Waverley Council will review its events policy in a response to claims the wording is ambiguous and allows for considerable misinterpretation.
The move was sparked by an incident on January 24, when Greens MLC David Shoebridge was approached by Waverley Council rangers for not having a permit for his Beachsaver campaign at Bondi Beach. Mr Shoebridge was handing out flyers together with a group of campaigners on the beachfront.
Last revised in January of 2013, the Policy defines an event as an organised gathering within the Waverley LGA where “people assemble at a given time for entertainment, recreation or community purpose…organised by Waverley Council or an external person, group or organisation”. It requires such events to apply for prior approval.
Mr Shoebridge said his campaign, organised online via social media, involved raising awareness about the impact of rising sea levels on local beaches like Bondi by handing out pamphlets to residents and beachgoers.
“Council should recognise the fact this is 2014, not 1950, and people need to be free to put a call to their friends and family on social media to catch up at the beach, without getting a permit,” he said.
Mr Shoebridge said his group was threatened with a $220 fine but argued the community should have the right to participate in local campaigns.
“It’s deeply unfortunate the mayor is so threatened by her own community and I think that’s what is driving this policy. The community might have a different view about how their local areas should be run …no council should think they can change this.”
Waverley Mayor Sally Betts responded by drawing a distinction between a social gathering and mobilising a large concentration of people for the promotion of personal campaigns.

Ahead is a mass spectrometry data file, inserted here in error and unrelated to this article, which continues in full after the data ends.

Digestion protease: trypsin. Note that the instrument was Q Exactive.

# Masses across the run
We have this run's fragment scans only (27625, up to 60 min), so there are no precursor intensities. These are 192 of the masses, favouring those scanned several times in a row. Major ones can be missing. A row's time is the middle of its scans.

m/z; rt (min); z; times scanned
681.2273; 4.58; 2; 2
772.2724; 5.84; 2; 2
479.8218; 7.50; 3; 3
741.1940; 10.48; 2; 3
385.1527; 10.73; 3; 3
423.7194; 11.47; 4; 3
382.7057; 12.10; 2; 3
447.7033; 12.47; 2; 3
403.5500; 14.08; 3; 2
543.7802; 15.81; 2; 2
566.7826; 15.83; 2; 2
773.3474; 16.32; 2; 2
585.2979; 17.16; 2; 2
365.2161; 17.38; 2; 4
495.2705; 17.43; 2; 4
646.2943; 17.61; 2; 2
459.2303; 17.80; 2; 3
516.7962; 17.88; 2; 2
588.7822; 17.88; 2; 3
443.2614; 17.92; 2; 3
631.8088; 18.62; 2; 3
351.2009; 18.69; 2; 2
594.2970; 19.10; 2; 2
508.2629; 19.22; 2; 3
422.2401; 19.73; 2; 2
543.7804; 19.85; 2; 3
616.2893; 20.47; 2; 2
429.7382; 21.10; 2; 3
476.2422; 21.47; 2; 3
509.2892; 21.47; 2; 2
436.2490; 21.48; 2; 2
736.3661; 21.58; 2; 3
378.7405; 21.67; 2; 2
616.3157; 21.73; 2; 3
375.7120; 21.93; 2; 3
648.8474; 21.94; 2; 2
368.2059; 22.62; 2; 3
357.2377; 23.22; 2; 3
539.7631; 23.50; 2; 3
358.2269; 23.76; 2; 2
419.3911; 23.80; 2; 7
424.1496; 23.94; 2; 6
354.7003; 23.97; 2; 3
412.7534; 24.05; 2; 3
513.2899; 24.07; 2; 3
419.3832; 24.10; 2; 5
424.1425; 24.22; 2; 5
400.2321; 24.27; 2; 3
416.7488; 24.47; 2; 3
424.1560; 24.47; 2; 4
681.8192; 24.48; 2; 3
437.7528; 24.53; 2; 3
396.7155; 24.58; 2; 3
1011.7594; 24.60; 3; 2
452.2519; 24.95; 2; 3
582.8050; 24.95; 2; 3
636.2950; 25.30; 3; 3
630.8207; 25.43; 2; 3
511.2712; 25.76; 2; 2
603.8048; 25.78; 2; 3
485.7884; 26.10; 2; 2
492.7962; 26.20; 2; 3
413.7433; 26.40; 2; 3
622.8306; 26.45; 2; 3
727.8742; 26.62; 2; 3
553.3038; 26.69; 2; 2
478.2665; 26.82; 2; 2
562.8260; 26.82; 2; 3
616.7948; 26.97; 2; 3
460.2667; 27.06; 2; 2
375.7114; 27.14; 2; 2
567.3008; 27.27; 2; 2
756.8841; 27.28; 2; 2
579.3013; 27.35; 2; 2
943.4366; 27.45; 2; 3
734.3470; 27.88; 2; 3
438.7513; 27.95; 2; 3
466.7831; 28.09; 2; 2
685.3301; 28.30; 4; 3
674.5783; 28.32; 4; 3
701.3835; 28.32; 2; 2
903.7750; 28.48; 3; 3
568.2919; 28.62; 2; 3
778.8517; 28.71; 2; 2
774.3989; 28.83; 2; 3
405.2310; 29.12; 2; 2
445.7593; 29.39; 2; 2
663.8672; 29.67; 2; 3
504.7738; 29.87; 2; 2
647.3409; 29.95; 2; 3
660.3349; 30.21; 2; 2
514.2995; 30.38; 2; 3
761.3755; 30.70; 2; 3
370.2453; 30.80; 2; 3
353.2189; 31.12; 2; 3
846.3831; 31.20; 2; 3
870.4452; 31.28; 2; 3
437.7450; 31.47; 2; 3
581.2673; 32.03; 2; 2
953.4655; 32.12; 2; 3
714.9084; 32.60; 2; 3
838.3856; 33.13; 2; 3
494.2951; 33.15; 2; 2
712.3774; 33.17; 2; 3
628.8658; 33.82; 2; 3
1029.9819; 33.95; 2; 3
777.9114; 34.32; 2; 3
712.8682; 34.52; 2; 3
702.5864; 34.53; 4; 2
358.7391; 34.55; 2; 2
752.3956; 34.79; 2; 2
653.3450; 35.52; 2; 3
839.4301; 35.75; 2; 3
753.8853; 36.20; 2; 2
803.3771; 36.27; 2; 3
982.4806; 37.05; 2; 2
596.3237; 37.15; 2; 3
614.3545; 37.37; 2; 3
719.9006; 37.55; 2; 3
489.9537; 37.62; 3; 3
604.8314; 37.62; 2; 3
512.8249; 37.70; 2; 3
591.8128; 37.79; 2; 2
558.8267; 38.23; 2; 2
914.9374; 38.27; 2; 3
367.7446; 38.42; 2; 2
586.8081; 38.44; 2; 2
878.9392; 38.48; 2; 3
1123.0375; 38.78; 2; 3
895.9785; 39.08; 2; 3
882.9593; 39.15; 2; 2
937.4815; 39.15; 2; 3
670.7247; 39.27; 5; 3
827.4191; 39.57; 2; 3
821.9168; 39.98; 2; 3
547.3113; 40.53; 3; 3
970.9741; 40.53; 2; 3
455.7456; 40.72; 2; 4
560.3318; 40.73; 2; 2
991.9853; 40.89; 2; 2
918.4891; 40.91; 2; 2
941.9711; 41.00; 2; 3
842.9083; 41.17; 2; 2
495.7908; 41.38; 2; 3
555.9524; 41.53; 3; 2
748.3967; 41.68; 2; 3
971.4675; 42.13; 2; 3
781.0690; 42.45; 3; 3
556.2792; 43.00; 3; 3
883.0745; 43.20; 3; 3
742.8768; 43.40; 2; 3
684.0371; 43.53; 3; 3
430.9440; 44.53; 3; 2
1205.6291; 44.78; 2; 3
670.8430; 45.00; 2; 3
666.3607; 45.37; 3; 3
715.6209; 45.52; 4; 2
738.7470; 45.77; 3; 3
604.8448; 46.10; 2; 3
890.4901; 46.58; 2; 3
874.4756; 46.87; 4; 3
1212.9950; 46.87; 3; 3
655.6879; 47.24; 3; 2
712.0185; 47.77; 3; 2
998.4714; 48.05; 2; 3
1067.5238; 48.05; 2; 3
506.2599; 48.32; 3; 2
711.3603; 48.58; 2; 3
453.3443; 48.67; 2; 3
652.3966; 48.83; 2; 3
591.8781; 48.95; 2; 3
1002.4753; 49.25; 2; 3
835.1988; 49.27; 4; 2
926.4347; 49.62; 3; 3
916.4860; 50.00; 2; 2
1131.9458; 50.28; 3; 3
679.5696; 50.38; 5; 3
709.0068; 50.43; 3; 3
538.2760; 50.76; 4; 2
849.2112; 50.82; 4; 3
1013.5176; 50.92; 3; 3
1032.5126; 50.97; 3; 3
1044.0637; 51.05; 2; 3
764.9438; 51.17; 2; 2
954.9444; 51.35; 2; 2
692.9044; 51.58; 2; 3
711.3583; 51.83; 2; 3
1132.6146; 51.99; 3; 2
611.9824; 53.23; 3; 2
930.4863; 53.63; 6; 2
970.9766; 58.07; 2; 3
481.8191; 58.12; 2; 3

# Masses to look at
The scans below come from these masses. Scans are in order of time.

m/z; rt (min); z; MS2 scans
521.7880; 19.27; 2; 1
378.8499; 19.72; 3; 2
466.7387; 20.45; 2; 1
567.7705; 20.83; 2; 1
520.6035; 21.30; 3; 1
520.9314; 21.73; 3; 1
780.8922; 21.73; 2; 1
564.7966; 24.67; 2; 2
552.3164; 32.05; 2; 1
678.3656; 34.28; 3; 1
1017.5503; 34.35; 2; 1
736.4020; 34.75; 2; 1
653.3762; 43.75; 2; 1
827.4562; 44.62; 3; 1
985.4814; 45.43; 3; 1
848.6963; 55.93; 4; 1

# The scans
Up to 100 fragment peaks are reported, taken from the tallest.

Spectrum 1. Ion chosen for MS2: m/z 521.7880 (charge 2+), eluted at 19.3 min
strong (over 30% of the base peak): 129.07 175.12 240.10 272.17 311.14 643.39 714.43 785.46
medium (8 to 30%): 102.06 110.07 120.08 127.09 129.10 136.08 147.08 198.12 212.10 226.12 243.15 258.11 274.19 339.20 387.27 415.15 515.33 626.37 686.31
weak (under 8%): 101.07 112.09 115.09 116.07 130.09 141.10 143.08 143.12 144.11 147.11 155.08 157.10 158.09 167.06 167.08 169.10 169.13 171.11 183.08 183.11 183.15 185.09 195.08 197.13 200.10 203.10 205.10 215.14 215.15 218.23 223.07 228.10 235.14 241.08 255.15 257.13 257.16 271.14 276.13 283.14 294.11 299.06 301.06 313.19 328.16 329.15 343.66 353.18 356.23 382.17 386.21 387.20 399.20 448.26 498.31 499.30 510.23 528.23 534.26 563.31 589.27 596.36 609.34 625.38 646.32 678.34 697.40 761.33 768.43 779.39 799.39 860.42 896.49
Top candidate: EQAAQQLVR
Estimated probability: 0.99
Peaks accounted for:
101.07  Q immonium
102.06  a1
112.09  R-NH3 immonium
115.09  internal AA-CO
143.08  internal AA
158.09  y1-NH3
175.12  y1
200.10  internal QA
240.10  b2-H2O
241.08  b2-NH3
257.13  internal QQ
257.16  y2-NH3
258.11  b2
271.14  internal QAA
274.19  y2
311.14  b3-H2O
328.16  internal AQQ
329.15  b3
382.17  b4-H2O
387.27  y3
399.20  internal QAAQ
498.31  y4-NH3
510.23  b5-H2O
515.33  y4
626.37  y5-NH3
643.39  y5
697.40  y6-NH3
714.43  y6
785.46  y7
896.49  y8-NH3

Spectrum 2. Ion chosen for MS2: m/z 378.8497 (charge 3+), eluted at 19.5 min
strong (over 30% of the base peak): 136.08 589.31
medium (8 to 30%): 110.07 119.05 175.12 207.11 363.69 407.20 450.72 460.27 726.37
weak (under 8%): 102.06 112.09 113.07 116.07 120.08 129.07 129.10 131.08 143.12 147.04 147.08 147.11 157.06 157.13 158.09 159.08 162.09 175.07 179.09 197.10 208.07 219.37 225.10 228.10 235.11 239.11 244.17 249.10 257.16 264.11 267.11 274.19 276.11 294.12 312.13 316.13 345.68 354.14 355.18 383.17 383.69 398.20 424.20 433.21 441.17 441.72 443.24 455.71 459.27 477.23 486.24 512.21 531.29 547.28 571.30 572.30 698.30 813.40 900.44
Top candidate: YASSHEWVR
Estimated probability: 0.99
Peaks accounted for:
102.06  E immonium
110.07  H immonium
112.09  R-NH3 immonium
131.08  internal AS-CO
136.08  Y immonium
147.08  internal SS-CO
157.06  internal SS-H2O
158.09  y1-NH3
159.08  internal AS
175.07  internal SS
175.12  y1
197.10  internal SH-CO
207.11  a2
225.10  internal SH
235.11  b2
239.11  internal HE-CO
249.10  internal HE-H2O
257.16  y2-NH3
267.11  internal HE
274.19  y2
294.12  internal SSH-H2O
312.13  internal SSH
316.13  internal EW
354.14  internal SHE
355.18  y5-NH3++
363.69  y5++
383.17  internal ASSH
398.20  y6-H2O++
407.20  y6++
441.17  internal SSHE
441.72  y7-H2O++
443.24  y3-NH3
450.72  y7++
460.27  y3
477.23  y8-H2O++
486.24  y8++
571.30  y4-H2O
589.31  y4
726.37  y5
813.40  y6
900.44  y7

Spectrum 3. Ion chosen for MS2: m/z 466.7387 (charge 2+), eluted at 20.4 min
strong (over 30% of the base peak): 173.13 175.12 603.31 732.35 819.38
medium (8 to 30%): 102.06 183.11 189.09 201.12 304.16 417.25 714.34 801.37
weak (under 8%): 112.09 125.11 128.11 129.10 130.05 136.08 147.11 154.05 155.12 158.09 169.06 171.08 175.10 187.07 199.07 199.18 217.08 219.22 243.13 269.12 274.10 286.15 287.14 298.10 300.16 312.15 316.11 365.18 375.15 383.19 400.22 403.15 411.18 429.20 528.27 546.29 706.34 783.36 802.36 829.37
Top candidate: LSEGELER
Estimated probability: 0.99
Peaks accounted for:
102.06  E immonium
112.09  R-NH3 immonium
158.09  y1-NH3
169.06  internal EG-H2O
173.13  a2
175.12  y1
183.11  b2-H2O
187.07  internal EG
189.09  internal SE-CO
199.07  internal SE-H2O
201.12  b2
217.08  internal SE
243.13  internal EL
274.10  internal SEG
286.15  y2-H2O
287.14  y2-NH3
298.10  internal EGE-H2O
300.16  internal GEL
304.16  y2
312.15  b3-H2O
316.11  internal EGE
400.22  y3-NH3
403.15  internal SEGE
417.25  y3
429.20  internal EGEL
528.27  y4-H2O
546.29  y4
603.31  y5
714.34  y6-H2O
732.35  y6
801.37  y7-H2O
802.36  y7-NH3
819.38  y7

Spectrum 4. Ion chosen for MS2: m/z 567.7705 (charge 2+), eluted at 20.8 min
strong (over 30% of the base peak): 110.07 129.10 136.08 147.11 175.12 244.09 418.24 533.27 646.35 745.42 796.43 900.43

“We have this policy for events so we can control and preserve our beach, [so] we haven’t got too many events at the same time,” she said.
“Obviously we welcome everybody to the beach and we are happy for people to invite their friends [via] social media – we can’t control that.”
But Labor councillor John Wakefield said he would have allowed the protest to occur if he were mayor, as long as it didn’t impact adversely on passers by. He questioned whether council or the police have the right to stop a public event of a political nature.
“The fact remains that people have a right to political protest,” Mr Wakefield said.
“Bondi Beach is frequently crowded, [it] often hosts events of a political nature and in previous mayoralties, this was never an issue. We encouraged open debate about political and social issues, we never suppressed them.”
But Ms Betts stressed the importance of safety, with the policy ensuring there were adequate provisions for any large-scale events that may take place.
“The problem with [organising a campaign via] social media is it’s something that is not invitation only,” she said.
“You have not defined the group of people that are going to be advised about it.”
Ms Betts told the Bondi View she is open to a revision of the policy wording, arguing the policy was first introduced to prevent over-crowding in Waverley’s public spaces.
“We have never had a problem with our policy, we think it is sensible and of course we don’t want anybody to get the wrong idea.”